New Airbus A320 flight simulator prepares commercial pilots for safe flights
(The Philippine Star) - March 4, 2013 - 12:00am

MANILA, Philippines - Air travel has become an essential form of transportation in modern living, as it is the fastest way to reach long distances that land or maritime transportation could not seamlessly deliver.  The proliferation of new players in the airline industry buying new aircrafts for their fleet, made more complicated by cutthroat competition for lower airfares and increasing passenger volumes, call for the hiring of competitive commercial pilots who can guarantee on-time safe arrivals and departures.

 Also, most of the airlines handling domestic and international flights now purchase the Airbus A320, considered nowadays as the aircraft with the best features that can handle a large volume of passengers, making it the top choice for airlines that acquire additional planes to augment their fleet.   These two realities have brought together a viable venture, which, in the long run, will not only produce qualified commercial pilots but also safe and reliable air service.

 WCC Aviation Company, the brainchild of a visionary pilot and mayor of Binalonan in Pangasinan, Ramon N. Guico III, wants to achieve that through the purchase of an Airbus A320 Flight Simulator, the latest, most up-to-date intelligent machine that will help commercial pilots learn the intricacies of running a formidable commercial aircraft.  “There are a lot of stakes in flying a very expensive and sophisticated machine like the Airbus A320, and we need pilots who are highly attuned to maneuvering it,” Mayor Guico said.

 The flight simulator was developed by Dutch-based SIM Industries, a subsidiary of the company Lockheed-Martin, which uses actual flight controls and instrumentation from manufacturers to achieve the highest fidelity (in this case, the closest resemblance to the actual machine itself) possible.  Built from an actual airplane cockpit, it is richly detailed with an extensive airport library, with 3-D images of different airport runways, cities, terrain and even weather conditions to give students an overall realistic experience. It is the latest of the four existing flight simulators in the country, and the one owned by WCC Aviation Company features the latest and most state-of-the-art equipment.  It is also the only one located nearest to the Ninoy Aquino International Airport (NAIA).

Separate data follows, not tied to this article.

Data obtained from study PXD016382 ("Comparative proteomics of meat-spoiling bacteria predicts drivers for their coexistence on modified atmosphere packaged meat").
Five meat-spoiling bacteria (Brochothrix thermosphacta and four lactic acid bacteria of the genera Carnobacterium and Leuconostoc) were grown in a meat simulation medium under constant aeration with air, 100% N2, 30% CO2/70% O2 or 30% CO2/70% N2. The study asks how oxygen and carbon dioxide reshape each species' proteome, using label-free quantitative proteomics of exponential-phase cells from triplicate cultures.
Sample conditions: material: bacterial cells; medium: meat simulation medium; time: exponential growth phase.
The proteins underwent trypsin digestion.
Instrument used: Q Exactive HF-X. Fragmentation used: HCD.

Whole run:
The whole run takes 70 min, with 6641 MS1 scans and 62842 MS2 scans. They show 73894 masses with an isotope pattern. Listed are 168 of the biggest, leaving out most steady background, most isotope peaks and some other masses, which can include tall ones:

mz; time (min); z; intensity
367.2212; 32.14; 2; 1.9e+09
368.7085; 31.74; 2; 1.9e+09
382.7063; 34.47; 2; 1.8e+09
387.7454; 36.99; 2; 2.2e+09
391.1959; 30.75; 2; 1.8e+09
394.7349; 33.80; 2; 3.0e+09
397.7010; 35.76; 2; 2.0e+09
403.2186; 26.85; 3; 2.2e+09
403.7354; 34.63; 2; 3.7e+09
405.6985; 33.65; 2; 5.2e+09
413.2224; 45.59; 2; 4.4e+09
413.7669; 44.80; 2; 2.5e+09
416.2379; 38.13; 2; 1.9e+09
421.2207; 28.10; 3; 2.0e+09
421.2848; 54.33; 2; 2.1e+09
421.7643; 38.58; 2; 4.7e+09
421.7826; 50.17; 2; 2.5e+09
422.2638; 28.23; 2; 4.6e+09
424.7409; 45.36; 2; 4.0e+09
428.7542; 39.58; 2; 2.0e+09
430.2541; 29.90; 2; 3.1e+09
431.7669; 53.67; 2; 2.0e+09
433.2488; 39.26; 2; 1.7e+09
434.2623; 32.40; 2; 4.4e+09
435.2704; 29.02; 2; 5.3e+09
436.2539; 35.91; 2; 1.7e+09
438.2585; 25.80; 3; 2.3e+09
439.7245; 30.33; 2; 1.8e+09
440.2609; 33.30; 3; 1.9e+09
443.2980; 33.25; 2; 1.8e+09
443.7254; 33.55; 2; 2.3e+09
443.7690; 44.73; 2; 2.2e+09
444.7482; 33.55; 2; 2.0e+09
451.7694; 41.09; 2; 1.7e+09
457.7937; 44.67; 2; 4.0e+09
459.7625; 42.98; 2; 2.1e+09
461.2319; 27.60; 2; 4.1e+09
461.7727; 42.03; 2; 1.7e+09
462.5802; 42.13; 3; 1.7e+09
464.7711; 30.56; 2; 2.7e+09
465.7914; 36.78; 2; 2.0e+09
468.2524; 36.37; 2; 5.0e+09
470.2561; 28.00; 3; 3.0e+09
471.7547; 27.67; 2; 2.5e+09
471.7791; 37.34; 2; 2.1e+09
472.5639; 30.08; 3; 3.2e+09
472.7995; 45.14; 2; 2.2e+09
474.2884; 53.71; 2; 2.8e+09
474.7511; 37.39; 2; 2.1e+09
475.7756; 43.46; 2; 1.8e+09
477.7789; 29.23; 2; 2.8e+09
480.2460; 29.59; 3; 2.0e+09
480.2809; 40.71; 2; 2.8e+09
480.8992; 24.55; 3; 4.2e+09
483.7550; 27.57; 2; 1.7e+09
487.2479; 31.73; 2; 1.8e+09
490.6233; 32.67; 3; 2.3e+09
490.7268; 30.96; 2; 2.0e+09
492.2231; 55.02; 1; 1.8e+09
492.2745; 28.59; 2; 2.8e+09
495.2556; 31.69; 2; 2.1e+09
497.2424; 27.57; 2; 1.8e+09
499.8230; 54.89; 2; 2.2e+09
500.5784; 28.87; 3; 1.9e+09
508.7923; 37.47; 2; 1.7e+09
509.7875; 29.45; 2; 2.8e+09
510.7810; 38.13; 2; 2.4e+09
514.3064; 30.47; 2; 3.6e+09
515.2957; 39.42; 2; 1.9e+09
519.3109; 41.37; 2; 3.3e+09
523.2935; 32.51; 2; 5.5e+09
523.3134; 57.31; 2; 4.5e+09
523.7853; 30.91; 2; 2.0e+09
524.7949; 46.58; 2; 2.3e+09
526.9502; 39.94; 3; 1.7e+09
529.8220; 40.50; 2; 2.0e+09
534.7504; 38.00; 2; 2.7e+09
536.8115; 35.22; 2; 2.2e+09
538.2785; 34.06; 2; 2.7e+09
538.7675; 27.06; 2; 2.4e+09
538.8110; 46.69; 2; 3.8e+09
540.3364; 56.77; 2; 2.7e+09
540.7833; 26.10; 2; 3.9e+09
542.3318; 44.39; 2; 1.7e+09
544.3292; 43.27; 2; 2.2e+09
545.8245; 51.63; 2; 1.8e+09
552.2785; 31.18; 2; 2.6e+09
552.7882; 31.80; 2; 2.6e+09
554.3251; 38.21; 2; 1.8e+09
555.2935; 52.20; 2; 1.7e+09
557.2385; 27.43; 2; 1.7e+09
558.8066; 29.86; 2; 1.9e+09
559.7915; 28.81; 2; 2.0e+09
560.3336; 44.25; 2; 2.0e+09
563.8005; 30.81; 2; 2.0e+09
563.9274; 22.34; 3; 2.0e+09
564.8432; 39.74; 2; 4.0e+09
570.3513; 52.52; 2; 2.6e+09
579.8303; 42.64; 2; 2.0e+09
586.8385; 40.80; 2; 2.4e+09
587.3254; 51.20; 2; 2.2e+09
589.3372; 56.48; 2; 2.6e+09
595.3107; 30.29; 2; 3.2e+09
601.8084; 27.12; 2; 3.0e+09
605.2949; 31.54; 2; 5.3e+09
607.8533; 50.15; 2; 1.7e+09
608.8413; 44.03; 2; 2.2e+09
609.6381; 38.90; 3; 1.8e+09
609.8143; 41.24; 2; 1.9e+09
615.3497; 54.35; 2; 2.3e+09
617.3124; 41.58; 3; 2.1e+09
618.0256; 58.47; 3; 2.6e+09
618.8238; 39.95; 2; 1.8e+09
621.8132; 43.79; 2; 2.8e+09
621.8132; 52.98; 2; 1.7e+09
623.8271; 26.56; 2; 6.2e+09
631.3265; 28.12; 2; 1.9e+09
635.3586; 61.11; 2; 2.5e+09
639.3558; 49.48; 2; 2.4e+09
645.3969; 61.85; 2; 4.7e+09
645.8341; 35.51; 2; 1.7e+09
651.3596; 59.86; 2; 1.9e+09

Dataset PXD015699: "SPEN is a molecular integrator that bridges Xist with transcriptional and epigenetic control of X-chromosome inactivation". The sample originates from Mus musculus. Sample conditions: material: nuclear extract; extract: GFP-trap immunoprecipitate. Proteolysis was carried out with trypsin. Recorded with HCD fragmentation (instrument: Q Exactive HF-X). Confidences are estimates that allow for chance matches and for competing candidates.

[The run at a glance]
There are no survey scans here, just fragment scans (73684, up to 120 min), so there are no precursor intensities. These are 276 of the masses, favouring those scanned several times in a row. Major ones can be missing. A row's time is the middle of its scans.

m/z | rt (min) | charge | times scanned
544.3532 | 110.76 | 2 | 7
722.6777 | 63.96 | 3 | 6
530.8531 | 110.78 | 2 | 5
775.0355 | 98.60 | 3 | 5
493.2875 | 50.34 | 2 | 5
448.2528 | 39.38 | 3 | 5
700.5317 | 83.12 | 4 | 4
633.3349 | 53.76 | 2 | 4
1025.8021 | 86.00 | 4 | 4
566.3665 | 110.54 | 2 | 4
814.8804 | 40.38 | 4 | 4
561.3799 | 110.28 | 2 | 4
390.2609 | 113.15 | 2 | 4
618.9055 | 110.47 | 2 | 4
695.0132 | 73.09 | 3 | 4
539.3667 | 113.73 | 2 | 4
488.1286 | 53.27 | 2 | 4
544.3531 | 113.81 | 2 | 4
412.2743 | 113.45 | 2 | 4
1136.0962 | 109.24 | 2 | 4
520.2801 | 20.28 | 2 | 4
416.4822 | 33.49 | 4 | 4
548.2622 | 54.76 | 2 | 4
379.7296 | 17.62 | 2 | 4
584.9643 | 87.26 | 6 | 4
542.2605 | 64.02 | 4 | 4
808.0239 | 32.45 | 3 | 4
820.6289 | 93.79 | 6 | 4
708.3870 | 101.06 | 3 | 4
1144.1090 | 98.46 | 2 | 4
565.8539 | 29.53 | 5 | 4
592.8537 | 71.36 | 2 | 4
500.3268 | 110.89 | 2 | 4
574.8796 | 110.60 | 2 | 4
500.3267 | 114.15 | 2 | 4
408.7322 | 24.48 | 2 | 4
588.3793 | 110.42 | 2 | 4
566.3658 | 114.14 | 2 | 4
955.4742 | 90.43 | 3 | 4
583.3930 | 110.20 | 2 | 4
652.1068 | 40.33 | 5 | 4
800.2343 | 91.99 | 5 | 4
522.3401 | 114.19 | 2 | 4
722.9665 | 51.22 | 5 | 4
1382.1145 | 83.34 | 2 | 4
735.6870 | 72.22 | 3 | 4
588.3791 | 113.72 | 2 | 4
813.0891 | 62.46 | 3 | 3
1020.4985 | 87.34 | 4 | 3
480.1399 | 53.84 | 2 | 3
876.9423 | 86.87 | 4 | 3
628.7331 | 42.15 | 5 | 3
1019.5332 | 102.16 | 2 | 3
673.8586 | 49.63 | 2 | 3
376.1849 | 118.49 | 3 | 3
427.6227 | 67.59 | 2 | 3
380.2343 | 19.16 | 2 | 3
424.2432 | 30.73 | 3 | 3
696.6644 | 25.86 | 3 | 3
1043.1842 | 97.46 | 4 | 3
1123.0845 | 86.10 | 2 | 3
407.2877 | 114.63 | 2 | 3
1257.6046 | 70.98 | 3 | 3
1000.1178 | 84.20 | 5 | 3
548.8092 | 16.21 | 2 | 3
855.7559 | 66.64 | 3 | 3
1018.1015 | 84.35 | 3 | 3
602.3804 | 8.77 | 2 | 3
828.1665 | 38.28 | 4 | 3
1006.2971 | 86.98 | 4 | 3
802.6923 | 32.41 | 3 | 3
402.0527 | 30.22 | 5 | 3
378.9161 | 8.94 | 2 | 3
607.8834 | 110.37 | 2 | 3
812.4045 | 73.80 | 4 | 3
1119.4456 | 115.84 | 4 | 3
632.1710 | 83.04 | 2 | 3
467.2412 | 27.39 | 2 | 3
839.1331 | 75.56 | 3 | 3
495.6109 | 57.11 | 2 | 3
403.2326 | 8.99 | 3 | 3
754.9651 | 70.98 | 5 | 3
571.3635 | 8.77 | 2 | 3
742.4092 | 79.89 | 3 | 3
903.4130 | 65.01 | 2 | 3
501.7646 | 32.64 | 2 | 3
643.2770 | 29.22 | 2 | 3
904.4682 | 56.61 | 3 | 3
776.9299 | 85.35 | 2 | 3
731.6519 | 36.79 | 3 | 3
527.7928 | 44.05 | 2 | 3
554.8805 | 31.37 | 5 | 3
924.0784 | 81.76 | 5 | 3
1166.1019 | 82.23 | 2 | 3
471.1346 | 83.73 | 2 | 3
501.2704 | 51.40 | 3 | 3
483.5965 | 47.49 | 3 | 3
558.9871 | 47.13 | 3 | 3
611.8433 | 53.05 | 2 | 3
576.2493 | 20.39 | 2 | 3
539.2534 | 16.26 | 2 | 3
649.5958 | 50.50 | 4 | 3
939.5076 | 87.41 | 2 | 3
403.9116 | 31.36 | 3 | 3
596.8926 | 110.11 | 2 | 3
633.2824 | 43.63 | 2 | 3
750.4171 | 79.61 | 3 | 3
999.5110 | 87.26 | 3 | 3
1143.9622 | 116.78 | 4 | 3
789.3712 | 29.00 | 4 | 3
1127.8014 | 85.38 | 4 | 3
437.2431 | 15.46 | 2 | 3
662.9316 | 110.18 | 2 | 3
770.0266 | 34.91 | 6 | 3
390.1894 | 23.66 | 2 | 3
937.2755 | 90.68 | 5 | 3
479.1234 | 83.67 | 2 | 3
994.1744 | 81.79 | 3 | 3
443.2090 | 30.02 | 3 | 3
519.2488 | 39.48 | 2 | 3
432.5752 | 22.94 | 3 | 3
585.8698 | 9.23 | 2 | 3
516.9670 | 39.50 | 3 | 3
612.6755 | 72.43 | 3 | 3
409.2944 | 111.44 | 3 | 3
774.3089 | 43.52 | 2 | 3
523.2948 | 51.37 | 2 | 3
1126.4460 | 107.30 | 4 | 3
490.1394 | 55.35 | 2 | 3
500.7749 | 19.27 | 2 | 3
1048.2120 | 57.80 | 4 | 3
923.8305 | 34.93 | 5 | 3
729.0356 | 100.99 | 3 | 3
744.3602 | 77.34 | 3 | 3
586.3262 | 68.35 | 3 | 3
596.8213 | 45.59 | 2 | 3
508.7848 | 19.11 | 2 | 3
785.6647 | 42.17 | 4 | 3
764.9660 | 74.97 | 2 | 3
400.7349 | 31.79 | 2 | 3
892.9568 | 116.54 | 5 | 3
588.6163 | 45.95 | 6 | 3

A control deck at the back of the captain’s seat allows the instructor to change the scenario details via WiFi-enabled computer, where he can adjust times of the day, weather conditions, plane conditions, terrain and other visual details, depending on the lesson learned by the pilot.  As it turns out, the Airbus A320 is actually a very intelligent machine, which can fly by itself even in “automatic” mode, capable of landing on its own if only for a few manual manipulations by the captain or his deputy. 

“The fee is $33,000 for the two-month training,” revealed Guico.  Since it is not a “toy” but a Civil Aviation Authority of the Philippines (CAAP)-approved equipment, finishing the course entitles the “graduate” license to operate the actual Airbus A320 aircraft.  â€œIt will also target commercial pilots who are required by the CAAP and their own airlines to retrain after they complete six months of flying, just to regularly familiarize them on how to manually operate the actual aircraft,” said WCC Aviation Company ground instructor Romeo Layug.  Each student will have the chance to learn it for two hours in a day, coupled with classroom lectures using the simulator’s thousand-page manual as a textbook.

 â€œI believe so much in this project,” said Guico, who despite his share of local government work, is also a licensed pilot and instrumental in turning his municipality of Binalonan, Pangasinan, into an education hub in Northern Philippines by establishing the WCC Aeronautical and Technological College and WCC Pilot Academy, and they carry the distinction of being the first flying school to operate its own airfield and to offer Flight Navigator Trainers Procedure II in its curriculum.

 â€œIt will help local pilots to learn how to fly the most sophisticated commercial aircraft today, and if we produce more pilots we can address the many needs of the commercial airline industry,” he explained.  “Pilot-trainees also have the convenience of learning it in Manila, being very near to the domestic and international airport terminals.  The cost-effectiveness of learning it will eventually pay off the moment they start flying.  Pilots flying local destinations earn a monthly average of P200,000 to P500,000 a month, so they would be able to recover the costs in no time.”

 At the same time, he said it will benefit not only the Philippine commercial airline industry but the national economy as well, in many ways.  “We want to be one of the best not only in the country but also in the world, as an aviation services company.  I consider myself a risk-taker and hopefully it will encourage young aspiring pilots-to-be to take not only a lucrative but also an emotionally fulfilling career in the skies,” Guico said, as more and more beginning and retraining pilots expressed their interest in using the new equipment, with the WCC’s training center commencing full operations by February.

 For more information, call WCC at 912-3333 or visit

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